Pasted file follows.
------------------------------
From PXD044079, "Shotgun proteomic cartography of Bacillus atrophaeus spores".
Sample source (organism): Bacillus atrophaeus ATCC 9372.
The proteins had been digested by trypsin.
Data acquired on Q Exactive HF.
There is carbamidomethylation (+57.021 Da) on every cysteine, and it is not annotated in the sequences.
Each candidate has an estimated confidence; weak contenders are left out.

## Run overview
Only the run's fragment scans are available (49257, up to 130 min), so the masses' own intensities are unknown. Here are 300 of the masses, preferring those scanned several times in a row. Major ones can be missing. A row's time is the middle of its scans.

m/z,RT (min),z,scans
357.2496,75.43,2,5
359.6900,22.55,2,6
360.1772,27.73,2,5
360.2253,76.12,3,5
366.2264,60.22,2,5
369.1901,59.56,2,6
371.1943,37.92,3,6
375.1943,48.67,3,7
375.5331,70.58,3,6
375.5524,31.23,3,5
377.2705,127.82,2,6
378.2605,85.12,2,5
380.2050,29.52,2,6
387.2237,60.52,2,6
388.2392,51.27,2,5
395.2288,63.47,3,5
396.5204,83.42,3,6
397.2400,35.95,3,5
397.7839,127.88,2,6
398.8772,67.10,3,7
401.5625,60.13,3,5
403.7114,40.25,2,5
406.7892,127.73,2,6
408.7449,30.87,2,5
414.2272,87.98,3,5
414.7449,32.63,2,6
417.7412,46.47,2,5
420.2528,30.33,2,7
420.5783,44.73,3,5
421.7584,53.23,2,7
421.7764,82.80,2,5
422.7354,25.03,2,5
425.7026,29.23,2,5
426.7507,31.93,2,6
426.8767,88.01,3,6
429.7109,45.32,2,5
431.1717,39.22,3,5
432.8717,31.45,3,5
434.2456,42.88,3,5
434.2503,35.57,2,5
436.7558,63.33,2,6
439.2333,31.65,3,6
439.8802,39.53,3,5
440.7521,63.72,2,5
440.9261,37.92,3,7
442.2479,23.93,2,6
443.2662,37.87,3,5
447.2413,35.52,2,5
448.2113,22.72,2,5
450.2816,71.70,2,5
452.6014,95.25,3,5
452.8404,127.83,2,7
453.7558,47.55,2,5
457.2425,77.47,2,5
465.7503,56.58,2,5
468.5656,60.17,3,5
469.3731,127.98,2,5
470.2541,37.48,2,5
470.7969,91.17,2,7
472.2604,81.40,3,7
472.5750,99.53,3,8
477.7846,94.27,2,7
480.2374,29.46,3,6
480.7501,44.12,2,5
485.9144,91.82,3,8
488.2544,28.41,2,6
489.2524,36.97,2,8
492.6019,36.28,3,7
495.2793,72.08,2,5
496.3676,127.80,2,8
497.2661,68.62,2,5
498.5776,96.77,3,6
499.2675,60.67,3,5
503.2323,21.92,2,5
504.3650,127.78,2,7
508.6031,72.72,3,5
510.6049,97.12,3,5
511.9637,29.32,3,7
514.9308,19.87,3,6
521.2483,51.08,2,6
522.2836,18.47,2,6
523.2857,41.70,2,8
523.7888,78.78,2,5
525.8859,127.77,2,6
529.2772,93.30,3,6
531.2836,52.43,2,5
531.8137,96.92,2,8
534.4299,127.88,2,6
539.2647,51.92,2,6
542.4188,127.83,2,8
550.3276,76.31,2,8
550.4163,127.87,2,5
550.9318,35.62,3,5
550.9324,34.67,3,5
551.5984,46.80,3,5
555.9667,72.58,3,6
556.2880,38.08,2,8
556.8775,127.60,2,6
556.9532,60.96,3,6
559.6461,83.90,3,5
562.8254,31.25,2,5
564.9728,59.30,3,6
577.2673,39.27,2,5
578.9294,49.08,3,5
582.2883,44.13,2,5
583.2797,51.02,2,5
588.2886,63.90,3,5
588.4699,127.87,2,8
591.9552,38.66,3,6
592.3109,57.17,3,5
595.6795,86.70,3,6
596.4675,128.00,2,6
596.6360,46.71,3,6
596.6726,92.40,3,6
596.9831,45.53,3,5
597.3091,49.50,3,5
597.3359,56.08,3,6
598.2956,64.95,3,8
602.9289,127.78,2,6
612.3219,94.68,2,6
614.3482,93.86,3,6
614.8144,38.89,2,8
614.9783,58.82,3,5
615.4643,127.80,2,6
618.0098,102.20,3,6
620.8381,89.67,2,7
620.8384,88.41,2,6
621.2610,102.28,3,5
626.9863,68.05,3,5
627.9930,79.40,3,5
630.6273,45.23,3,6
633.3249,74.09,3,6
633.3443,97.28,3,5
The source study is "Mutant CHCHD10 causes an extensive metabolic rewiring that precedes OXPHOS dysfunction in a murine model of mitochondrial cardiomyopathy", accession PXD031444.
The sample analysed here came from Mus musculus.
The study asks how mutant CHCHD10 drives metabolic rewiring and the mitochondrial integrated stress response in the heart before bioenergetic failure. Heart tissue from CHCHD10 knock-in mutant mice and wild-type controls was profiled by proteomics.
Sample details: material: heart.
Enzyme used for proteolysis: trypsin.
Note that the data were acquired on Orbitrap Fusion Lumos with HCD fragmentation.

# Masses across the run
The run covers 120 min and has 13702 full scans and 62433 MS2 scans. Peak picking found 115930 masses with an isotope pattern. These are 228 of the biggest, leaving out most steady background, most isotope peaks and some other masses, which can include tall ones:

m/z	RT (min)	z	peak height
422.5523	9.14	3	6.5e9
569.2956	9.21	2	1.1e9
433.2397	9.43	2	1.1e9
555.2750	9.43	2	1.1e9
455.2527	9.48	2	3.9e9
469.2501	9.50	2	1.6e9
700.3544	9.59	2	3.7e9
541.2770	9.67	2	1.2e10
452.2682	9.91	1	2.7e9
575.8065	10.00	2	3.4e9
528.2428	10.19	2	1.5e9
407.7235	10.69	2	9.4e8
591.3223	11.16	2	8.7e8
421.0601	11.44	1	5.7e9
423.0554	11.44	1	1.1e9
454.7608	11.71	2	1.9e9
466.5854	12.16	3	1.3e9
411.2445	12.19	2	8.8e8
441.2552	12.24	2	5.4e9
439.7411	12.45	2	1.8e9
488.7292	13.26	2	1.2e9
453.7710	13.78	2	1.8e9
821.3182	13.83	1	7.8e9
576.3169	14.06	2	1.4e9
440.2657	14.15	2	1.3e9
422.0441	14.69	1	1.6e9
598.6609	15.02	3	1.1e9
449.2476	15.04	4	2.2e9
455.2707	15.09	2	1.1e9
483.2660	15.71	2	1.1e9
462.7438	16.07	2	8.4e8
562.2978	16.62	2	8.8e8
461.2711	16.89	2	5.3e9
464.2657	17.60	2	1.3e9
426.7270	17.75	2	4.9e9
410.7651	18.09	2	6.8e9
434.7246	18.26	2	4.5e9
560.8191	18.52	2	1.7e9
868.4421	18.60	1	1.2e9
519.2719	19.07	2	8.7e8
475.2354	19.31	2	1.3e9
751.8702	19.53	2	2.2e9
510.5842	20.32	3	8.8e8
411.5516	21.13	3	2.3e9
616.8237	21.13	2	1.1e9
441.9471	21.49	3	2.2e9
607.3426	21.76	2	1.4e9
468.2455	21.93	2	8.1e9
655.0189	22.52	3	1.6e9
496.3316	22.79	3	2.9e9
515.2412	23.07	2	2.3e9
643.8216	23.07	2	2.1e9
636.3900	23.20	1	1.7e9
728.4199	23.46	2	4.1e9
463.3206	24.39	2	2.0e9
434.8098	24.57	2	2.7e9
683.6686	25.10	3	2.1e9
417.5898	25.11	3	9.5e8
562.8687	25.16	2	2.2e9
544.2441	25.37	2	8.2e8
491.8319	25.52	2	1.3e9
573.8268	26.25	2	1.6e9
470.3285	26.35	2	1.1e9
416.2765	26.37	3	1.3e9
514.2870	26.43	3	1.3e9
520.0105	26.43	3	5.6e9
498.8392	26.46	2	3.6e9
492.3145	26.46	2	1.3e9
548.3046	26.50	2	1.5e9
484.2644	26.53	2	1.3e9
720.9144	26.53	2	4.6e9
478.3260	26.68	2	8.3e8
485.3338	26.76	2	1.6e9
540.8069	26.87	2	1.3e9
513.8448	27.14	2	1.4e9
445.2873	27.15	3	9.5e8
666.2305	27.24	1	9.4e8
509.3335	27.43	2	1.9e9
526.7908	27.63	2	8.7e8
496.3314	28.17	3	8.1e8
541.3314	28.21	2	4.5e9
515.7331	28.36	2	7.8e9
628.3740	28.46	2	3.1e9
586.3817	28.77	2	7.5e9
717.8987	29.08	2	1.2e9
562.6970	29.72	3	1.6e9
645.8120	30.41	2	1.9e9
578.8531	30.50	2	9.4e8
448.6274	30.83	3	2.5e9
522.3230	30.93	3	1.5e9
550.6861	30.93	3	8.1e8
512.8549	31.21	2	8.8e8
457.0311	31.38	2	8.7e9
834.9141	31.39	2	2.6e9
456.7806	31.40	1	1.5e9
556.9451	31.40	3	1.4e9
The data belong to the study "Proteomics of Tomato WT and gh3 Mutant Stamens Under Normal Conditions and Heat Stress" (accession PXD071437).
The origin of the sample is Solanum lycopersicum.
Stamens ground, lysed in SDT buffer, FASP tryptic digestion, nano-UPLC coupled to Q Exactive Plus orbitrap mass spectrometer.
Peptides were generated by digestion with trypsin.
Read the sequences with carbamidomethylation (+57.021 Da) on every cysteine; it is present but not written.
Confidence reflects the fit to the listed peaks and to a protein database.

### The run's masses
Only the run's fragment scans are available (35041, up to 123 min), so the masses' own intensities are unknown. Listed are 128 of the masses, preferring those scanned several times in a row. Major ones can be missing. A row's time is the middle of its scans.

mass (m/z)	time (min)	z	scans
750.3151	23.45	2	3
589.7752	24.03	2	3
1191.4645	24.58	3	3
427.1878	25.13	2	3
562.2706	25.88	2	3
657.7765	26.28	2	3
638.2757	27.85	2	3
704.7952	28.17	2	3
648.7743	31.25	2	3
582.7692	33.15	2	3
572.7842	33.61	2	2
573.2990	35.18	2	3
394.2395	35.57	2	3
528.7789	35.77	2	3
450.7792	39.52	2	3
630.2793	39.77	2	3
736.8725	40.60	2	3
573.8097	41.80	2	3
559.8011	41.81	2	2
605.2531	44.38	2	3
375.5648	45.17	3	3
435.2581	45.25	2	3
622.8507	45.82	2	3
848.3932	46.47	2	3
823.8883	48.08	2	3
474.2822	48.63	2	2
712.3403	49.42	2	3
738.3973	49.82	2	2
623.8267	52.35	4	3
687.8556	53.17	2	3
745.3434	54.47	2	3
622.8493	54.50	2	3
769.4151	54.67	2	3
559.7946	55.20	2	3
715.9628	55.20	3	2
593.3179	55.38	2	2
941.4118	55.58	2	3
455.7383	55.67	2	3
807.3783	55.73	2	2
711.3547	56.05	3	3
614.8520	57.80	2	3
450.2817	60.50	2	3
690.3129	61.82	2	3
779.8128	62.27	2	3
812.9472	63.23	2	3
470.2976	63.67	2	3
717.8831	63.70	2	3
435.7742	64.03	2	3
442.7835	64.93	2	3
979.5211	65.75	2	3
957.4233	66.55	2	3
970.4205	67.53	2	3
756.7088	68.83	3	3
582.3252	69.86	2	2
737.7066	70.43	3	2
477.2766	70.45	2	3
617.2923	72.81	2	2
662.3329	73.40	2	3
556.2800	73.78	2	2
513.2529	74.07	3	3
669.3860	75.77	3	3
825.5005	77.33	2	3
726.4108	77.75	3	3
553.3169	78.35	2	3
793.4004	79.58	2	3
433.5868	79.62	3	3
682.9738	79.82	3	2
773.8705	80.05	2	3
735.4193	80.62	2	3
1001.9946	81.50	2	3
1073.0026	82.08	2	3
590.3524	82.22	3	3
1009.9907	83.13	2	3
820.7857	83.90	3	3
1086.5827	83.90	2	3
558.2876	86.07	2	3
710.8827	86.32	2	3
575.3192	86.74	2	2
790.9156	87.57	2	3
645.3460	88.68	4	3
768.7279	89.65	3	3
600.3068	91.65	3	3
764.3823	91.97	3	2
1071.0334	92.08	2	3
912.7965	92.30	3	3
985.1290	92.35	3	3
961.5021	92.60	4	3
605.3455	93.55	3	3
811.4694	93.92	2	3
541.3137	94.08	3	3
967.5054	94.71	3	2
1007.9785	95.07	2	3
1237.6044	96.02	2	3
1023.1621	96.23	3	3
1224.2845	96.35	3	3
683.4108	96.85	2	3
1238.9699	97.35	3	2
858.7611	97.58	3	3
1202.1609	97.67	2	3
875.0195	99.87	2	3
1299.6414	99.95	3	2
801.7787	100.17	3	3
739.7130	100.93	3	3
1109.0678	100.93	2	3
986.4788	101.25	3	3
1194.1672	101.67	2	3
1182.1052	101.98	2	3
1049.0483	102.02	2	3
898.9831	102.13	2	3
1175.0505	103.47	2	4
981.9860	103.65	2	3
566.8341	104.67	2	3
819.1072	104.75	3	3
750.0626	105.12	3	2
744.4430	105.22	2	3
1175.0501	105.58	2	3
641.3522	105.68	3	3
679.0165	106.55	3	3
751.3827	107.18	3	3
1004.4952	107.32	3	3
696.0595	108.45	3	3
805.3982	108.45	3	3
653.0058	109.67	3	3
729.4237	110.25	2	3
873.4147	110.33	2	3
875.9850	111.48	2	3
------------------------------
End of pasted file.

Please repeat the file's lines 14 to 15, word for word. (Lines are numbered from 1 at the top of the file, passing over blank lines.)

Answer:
366.2264,60.22,2,5
369.1901,59.56,2,6